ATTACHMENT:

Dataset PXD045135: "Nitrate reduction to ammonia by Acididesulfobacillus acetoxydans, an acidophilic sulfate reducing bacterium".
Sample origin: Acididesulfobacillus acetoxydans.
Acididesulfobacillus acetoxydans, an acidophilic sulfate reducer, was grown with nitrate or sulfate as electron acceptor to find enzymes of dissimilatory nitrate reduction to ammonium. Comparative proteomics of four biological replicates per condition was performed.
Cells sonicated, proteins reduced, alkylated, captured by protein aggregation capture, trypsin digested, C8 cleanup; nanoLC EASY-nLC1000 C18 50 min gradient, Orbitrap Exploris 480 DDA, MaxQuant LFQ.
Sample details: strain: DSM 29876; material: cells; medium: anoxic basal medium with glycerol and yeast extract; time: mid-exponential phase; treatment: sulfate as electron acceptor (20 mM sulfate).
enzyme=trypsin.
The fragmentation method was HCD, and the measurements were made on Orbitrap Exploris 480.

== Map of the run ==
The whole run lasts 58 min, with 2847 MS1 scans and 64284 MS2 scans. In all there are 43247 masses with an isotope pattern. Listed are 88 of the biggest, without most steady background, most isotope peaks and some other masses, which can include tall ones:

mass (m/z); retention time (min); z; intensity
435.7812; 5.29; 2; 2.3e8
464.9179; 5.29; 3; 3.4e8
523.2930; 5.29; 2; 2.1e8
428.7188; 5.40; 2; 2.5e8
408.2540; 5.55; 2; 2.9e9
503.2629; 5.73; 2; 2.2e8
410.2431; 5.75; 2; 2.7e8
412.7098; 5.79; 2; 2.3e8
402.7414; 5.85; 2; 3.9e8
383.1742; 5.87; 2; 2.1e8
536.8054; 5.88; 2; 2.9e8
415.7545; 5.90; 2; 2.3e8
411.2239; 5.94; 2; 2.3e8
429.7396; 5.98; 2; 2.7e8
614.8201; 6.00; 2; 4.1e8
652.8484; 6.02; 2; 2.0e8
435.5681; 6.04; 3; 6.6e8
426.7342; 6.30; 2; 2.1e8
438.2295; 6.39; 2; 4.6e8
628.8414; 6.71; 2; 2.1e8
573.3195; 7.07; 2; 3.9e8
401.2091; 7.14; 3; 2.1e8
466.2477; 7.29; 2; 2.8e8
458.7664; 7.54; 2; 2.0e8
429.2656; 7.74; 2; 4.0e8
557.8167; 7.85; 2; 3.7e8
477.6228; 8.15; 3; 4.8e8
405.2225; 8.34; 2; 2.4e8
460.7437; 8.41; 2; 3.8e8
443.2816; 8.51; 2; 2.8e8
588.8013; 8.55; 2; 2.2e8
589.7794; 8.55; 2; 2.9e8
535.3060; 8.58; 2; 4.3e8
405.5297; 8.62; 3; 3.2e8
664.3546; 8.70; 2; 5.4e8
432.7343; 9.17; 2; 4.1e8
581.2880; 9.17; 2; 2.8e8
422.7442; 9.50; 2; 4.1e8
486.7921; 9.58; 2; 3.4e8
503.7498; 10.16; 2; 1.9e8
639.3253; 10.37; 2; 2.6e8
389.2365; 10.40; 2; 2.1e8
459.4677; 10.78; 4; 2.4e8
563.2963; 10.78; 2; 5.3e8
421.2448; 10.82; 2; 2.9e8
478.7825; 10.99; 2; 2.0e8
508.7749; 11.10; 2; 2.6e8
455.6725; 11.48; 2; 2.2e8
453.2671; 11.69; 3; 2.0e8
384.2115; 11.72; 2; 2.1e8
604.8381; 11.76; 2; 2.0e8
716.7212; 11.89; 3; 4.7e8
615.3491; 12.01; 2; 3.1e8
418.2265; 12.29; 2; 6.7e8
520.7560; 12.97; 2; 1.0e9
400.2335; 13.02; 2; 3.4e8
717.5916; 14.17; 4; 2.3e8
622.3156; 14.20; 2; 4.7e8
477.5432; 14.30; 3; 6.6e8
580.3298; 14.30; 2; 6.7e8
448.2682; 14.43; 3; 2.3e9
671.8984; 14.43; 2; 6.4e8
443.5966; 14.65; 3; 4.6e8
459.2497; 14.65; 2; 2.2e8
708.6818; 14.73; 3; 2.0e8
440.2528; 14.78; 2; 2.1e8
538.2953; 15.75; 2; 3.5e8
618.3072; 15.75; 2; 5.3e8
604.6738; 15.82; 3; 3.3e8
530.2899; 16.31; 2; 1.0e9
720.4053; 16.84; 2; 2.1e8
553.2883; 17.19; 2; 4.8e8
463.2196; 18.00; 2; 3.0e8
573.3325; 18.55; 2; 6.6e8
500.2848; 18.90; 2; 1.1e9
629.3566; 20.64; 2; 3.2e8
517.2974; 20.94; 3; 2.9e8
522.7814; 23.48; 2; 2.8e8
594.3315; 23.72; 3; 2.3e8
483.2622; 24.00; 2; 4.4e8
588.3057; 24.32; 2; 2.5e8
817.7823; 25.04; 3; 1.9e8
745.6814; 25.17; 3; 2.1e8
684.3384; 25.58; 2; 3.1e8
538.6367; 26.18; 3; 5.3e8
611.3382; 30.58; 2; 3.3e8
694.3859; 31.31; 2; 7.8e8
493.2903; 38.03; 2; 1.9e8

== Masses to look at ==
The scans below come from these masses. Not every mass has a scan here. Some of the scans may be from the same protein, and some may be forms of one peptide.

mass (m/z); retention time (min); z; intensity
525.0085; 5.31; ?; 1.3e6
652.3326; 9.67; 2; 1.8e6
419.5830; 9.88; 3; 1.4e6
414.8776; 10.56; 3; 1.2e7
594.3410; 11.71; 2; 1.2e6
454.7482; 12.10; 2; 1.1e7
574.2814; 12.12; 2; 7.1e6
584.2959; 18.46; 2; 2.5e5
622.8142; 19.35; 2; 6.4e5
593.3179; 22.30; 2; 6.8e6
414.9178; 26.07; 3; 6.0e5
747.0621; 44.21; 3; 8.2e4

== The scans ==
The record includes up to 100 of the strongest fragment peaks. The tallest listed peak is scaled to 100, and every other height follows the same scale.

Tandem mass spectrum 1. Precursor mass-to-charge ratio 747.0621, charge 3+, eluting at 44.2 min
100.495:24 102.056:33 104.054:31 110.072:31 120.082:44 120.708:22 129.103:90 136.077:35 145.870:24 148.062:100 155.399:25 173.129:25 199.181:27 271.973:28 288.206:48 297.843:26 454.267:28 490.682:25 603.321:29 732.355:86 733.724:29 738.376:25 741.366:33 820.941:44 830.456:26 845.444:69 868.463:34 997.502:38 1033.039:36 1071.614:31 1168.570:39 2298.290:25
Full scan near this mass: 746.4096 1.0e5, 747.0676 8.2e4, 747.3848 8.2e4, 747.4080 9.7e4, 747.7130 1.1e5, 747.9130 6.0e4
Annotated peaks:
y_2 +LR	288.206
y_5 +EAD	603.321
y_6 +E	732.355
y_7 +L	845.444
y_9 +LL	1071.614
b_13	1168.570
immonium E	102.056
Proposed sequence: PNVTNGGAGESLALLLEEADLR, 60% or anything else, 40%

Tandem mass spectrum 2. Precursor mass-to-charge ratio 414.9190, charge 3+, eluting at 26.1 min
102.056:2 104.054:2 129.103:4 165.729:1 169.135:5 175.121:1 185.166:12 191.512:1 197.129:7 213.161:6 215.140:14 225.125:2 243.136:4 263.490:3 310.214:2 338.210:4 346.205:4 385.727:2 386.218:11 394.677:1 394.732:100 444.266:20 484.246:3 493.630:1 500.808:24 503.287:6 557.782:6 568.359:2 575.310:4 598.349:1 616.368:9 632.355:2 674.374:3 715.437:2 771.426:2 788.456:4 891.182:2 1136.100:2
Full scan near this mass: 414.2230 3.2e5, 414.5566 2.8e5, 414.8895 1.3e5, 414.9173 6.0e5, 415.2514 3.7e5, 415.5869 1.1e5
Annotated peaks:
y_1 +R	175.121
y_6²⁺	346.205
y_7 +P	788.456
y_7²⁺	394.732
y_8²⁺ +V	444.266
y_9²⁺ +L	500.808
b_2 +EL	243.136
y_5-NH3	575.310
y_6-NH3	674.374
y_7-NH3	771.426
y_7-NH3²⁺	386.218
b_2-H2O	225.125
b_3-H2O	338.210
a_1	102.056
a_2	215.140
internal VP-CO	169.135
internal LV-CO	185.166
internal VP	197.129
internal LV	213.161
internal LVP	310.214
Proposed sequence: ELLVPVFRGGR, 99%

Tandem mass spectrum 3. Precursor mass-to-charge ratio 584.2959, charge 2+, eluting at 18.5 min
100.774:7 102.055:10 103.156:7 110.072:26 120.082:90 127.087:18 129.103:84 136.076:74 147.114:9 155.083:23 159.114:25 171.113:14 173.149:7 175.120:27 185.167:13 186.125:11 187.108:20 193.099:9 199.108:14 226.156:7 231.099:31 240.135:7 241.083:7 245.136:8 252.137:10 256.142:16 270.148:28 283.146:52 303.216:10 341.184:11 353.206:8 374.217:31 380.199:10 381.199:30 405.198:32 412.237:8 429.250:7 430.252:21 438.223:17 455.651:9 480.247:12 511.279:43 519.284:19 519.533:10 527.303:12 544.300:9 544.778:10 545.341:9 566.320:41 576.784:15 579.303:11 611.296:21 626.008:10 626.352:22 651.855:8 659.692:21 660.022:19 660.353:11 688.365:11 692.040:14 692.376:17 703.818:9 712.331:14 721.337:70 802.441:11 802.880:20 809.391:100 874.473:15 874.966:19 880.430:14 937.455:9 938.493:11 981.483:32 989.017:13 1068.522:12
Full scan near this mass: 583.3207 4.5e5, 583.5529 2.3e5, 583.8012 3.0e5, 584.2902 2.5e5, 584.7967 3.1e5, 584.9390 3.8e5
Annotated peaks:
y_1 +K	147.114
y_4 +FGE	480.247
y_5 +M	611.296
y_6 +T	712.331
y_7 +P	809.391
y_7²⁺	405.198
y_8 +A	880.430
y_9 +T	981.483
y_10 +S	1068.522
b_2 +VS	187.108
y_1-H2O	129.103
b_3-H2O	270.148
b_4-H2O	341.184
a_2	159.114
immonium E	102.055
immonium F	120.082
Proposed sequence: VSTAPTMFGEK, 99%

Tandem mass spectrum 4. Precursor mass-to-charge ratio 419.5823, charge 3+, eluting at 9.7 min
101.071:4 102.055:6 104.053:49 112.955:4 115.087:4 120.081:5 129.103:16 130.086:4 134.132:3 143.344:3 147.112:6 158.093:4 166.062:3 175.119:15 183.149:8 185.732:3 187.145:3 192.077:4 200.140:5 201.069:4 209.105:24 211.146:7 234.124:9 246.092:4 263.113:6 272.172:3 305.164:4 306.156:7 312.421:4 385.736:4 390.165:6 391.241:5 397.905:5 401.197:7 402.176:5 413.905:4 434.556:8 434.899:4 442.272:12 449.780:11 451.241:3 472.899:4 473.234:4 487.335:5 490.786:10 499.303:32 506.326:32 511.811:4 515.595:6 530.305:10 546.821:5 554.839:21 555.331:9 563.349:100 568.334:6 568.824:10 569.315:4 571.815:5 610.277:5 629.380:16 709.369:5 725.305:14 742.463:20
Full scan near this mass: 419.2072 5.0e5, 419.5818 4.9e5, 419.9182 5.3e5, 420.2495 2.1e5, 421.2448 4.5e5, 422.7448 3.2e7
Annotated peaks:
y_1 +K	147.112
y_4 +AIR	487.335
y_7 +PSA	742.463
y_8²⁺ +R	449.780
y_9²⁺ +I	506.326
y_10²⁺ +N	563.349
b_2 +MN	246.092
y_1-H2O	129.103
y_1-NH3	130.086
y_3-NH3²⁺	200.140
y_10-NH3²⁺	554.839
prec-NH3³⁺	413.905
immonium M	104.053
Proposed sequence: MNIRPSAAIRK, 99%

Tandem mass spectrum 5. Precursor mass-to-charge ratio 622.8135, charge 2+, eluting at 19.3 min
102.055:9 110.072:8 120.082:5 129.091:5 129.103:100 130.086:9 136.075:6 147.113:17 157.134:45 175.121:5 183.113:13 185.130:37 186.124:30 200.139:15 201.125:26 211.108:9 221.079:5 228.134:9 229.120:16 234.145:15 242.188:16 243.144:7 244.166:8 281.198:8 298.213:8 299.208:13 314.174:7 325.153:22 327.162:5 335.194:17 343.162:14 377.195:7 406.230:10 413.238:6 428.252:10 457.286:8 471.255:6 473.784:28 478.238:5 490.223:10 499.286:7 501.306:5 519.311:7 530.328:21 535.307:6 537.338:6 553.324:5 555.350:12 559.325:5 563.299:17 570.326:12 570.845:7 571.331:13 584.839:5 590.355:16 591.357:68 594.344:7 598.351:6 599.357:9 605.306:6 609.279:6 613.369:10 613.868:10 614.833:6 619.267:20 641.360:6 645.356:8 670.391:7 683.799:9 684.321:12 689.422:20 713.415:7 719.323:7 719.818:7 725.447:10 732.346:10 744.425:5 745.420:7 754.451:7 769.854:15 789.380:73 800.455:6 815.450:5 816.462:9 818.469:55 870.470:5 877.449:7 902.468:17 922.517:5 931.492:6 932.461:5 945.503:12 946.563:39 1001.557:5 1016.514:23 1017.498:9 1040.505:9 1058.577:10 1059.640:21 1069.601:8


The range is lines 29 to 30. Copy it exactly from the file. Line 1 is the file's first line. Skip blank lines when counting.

438.2295; 6.39; 2; 4.6e8
628.8414; 6.71; 2; 2.1e8